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FILE - In this Aug. 22, 2013 file photo, former El Salvadoran military Col. Inocente Orlando Montano departs federal court, in Boston. Defense attorneys say medical care for Montano accused of helping to plot five killings is declining since his transfer to a new facility to await a final decision on his extradition. A lawyer for Morales said in a filing Tuesday, May 23, 2017, that routine blood sugar checks were missed and he has had a fever and other symptoms indicating that he could have a new infection. (AP Photo/Steven Senne, File)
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Attorneys: Salvadoran Colonel’s health declining in new jail

FILE - In this Aug. 22, 2013 file photo, former El Salvadoran military Col. Inocente Orlando Montano departs federal court, in Boston. Defense attorneys say medical care for Montano accused of helping to plot five killings is declining since his transfer to a new facility to await a final decision on his extradition. A lawyer for Morales said in a filing Tuesday, May 23, 2017, that routine blood sugar checks were missed and he has had a fever and other symptoms indicating that he could have a new infection. (AP Photo/Steven Senne, File)

RALEIGH, N.C. (AP) — After a judge sought to send an ailing Salvadoran colonel to a prison hospital, the U.S. Marshals Service instead moved him to a different jail that boasts “the lowest cost-per-day for inmate incarceration” in Virginia.

Now lawyers for the man accused of plotting notorious war crimes say he’s being denied the medical care he needs, leaving him too weak to help himself to the bathroom. On Thursday, the judge demanded an update from federal prosecutors on medical care for Inocente Orlando Montano Morales.

Montano’s diabetes and susceptibility to infection after bladder cancer raise questions about whether he will live long enough to face trial on charges he helped plot the 1989 killings of six Jesuit priests during El Salvador’s civil war. The federal judge reviewing Spain’s efforts to extradite Montano has described his conditions as “life-threatening,” even though he previously denied his request to live with family members while his case unfolds.

James Todd, an attorney for the 75-year-old Montano, wrote in a court filing that his daily blood sugar readings weren’t completed for five days straight earlier this month, with Piedmont Regional Jail classifying them as “overdue tasks.” Todd says records also show he wasn’t receiving physical therapy for back pain after a fall at a North Carolina jail.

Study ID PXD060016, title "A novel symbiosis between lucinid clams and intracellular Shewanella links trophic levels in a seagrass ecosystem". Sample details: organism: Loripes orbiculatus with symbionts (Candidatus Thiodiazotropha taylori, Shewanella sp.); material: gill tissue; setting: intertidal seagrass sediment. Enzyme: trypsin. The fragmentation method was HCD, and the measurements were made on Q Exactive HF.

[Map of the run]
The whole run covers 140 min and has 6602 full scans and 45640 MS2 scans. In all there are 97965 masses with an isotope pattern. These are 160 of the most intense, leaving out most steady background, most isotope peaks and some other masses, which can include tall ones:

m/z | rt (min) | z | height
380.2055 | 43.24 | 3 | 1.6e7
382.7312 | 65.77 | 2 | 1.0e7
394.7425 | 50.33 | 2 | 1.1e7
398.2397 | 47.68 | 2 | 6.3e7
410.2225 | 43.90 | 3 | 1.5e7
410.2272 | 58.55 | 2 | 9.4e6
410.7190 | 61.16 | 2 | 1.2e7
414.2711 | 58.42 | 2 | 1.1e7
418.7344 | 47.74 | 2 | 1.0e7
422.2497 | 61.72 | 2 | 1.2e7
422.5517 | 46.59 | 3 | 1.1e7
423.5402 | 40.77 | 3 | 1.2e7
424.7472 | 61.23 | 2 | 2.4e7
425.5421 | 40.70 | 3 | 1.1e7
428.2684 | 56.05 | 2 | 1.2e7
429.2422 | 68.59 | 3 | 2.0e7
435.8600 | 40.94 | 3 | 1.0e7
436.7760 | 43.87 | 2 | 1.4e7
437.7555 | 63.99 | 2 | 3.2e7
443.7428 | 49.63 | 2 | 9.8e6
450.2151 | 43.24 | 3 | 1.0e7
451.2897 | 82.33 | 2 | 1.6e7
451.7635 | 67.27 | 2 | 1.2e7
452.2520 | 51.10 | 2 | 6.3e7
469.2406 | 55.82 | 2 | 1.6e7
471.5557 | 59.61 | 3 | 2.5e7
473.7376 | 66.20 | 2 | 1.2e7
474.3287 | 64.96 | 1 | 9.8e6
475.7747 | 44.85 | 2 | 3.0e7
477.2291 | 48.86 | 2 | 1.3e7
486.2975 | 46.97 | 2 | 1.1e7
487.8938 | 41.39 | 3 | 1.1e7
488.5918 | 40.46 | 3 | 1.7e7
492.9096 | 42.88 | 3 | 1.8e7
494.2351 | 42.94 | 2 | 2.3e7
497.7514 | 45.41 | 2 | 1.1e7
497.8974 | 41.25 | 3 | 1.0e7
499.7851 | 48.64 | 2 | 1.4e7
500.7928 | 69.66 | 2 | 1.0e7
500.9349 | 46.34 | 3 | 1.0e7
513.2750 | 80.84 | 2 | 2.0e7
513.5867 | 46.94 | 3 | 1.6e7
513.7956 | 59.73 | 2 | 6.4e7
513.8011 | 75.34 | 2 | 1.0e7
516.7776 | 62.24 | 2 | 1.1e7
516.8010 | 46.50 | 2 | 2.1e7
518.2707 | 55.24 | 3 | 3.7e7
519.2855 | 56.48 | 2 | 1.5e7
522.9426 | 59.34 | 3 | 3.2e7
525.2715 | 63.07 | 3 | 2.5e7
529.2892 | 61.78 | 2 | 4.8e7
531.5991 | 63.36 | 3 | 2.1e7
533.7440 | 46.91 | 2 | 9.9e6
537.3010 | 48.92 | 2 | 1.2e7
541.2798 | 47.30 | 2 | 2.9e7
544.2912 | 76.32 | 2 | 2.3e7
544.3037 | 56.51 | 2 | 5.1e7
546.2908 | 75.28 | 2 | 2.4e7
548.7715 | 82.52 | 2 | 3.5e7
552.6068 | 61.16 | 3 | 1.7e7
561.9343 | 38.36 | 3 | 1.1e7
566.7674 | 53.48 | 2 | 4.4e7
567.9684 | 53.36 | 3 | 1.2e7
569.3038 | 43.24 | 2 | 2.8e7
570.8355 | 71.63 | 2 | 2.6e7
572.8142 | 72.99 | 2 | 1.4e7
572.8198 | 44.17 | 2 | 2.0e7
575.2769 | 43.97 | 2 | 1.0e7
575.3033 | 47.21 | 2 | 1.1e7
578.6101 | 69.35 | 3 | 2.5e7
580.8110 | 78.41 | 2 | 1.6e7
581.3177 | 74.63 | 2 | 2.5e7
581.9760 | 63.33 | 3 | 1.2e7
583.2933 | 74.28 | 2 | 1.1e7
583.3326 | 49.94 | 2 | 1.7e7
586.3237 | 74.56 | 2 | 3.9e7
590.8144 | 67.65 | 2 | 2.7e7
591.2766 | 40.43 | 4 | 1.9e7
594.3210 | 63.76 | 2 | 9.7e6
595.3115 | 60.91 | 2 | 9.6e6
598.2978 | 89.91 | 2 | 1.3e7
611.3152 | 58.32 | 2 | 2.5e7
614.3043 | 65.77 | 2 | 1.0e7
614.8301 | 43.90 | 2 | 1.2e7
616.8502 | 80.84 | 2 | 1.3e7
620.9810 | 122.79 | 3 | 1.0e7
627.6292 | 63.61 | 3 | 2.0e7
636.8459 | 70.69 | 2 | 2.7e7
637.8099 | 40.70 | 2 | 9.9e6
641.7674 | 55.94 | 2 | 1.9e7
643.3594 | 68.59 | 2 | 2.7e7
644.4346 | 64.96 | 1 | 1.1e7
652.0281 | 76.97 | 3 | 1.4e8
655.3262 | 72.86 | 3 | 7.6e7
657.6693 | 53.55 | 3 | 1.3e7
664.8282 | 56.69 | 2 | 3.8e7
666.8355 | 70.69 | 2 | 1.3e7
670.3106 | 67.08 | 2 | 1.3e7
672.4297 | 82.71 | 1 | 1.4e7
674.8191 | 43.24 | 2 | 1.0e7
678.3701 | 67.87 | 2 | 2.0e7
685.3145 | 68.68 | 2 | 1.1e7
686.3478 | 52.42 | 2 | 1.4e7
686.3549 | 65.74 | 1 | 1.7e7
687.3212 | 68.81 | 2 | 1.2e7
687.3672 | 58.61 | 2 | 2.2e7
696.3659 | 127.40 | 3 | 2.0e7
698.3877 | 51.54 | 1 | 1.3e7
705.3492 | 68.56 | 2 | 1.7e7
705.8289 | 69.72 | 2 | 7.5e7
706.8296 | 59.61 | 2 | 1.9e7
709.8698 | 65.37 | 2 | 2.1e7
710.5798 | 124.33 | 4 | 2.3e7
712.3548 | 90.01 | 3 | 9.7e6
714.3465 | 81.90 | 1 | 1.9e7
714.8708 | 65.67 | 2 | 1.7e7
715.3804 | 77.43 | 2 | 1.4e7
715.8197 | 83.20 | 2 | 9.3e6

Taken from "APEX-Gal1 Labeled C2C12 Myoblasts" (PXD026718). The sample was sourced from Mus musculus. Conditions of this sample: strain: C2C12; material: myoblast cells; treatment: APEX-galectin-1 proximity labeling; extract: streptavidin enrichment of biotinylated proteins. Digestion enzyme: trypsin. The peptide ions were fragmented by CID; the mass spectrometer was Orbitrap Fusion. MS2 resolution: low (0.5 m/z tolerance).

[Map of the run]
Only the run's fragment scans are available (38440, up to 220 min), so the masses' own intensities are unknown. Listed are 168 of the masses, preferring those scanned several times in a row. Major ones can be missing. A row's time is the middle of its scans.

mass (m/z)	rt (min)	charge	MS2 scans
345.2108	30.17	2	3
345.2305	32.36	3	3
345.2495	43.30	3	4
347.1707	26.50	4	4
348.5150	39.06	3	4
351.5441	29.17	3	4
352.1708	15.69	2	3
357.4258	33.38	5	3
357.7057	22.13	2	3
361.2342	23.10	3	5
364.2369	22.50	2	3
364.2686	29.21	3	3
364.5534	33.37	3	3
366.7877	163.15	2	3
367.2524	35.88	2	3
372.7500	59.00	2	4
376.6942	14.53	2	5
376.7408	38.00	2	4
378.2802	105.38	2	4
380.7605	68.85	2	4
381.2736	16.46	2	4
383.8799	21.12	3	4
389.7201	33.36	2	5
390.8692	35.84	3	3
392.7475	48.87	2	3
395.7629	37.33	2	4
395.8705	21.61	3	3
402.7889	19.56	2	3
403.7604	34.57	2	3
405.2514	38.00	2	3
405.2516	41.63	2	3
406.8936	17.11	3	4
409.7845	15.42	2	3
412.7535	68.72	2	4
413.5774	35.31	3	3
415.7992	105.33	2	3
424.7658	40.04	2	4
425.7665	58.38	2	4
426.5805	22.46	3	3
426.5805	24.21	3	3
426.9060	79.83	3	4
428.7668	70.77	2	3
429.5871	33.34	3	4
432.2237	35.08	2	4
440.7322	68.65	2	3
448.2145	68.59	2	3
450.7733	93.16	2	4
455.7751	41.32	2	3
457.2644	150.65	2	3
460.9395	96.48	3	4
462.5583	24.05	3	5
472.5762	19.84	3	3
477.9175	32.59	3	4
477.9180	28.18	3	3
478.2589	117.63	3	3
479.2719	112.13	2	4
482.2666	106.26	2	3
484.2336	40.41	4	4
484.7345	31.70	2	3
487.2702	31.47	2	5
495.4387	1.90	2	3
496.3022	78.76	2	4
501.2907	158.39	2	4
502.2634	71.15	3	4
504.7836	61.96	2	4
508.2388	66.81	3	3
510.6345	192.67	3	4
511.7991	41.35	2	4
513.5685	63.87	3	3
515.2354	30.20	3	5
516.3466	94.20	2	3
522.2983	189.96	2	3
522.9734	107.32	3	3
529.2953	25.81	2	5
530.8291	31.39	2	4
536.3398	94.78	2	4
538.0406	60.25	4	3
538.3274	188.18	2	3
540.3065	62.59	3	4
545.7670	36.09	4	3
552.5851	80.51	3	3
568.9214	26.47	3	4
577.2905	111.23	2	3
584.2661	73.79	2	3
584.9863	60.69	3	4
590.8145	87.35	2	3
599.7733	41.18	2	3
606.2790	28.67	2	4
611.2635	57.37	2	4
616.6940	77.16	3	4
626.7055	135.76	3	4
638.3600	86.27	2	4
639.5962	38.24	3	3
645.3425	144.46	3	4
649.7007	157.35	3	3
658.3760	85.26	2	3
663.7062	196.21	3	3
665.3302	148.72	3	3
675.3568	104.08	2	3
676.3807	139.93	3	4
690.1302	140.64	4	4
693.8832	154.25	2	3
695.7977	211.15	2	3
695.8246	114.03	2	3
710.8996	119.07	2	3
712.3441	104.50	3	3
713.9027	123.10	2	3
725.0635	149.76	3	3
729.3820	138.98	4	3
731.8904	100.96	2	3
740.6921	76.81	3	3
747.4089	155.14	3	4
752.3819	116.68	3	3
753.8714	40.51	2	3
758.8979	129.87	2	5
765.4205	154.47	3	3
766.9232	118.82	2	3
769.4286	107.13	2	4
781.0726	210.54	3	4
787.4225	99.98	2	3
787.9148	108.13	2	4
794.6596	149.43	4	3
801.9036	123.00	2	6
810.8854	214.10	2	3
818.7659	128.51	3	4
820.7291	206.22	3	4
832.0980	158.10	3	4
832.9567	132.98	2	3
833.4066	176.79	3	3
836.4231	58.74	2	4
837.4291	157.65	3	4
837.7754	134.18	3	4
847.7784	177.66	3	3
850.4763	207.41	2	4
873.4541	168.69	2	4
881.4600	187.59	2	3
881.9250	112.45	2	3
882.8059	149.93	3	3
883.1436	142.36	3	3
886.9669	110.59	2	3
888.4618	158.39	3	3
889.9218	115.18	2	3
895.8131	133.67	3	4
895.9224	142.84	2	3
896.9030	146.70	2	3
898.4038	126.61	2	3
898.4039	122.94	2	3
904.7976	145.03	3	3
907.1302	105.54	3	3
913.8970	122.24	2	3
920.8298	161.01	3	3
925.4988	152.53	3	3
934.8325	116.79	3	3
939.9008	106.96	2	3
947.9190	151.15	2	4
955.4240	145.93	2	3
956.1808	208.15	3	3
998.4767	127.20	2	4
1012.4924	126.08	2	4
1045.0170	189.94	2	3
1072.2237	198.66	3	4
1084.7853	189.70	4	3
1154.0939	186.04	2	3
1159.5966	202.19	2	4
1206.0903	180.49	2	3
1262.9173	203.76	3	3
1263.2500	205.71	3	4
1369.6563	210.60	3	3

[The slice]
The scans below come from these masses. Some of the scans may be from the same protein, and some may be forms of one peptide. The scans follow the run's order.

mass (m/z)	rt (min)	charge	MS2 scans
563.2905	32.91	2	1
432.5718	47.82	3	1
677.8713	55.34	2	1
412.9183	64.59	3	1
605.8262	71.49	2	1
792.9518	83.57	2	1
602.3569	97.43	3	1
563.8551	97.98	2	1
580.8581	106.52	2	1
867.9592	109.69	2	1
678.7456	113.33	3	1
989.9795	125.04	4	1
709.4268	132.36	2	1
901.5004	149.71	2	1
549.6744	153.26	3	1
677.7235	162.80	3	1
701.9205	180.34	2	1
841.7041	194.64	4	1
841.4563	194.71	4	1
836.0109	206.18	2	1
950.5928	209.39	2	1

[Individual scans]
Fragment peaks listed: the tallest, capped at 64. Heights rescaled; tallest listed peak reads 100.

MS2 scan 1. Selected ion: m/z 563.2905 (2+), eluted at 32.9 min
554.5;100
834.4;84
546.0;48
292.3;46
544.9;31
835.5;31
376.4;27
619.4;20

Then, this week, Montano began having fevers and chills similar to those he’s had due to infections after his cancer treatment.

“These symptoms, combined with the extreme weakness in his extremities, made it difficult for him to go to the bathroom to change his colostomy bag,” Todd wrote Tuesday in the affidavit to federal Judge Terrence Boyle. “Yesterday, despite repeated requests for assistance, nobody came. The colostomy bag exploded and soiled his uniform.”

Boyle issued an order requiring federal prosecutors to respond to the inadequate care allegations by noon Friday.

The U.S. Marshals Service issued a statement Thursday saying it was aware of Montano’s allegations about the Virginia jail.

“Both the facility and the U.S. Marshals Service have policies and procedures for handling such prisoner allegations, and those are being followed,” the statement said, declining to offer further specifics.

Jail officials didn’t return messages seeking comment.

In April, Boyle had sought to send Montano to a federal prison hospital in North Carolina, but the Marshals Service said the transfer couldn’t be done. Federal prosecutor Eric Goulian said at a hearing that it would be unusual to send a Marshals Service extradition inmate to a Board of Prisons facility, and the hospital had a waiting list for beds.

In his order denying Montano’s request to live with family, Boyle wrote that the Marshals Service medical director contacted jails around the region and selected the Virginia lockup because of its around-the-clock care. Montano was transferred there in recent weeks from a Greenville, North Carolina, jail where he had been held for about two years. Todd wrote that the North Carolina jail measured his blood sugar six days a week.

Piedmont Regional Jail in Farmville, Virginia, serves six counties and houses over 700 local, state and U.S. Marshals Service inmates, according to its website. It’s operated by a regional authority overseen by officials from those counties. The website says: “Fiscally, Piedmont Regional Jail has been recognized as the Virginia facility with the lowest cost-per-day for inmate incarceration.”

The jail’s health care has come under scrutiny. In 2013, the federal government reached a settlement agreement requiring the jail to improve medical care after a Justice Department investigation found problems. Separately, the jail agreed in 2012 to pay $350,000 to settle a wrongful death lawsuit by the family of an immigration inmate who died in 2008 of a staph infection.

Montano’s lawyers say he’s susceptible to jail bacteria because of his colostomy bag.

Montano, who once served as El Salvador’s vice minister of public security, has been incarcerated in the U.S. for about four years, first on an immigration fraud conviction and then while his extradition case unfolds. A federal magistrate judge last year approved his extradition to Spain to face charges of helping plot the killings of the priests, five of whom were Spanish natives. But Boyle is reviewing a challenge filed by Montano’s attorneys.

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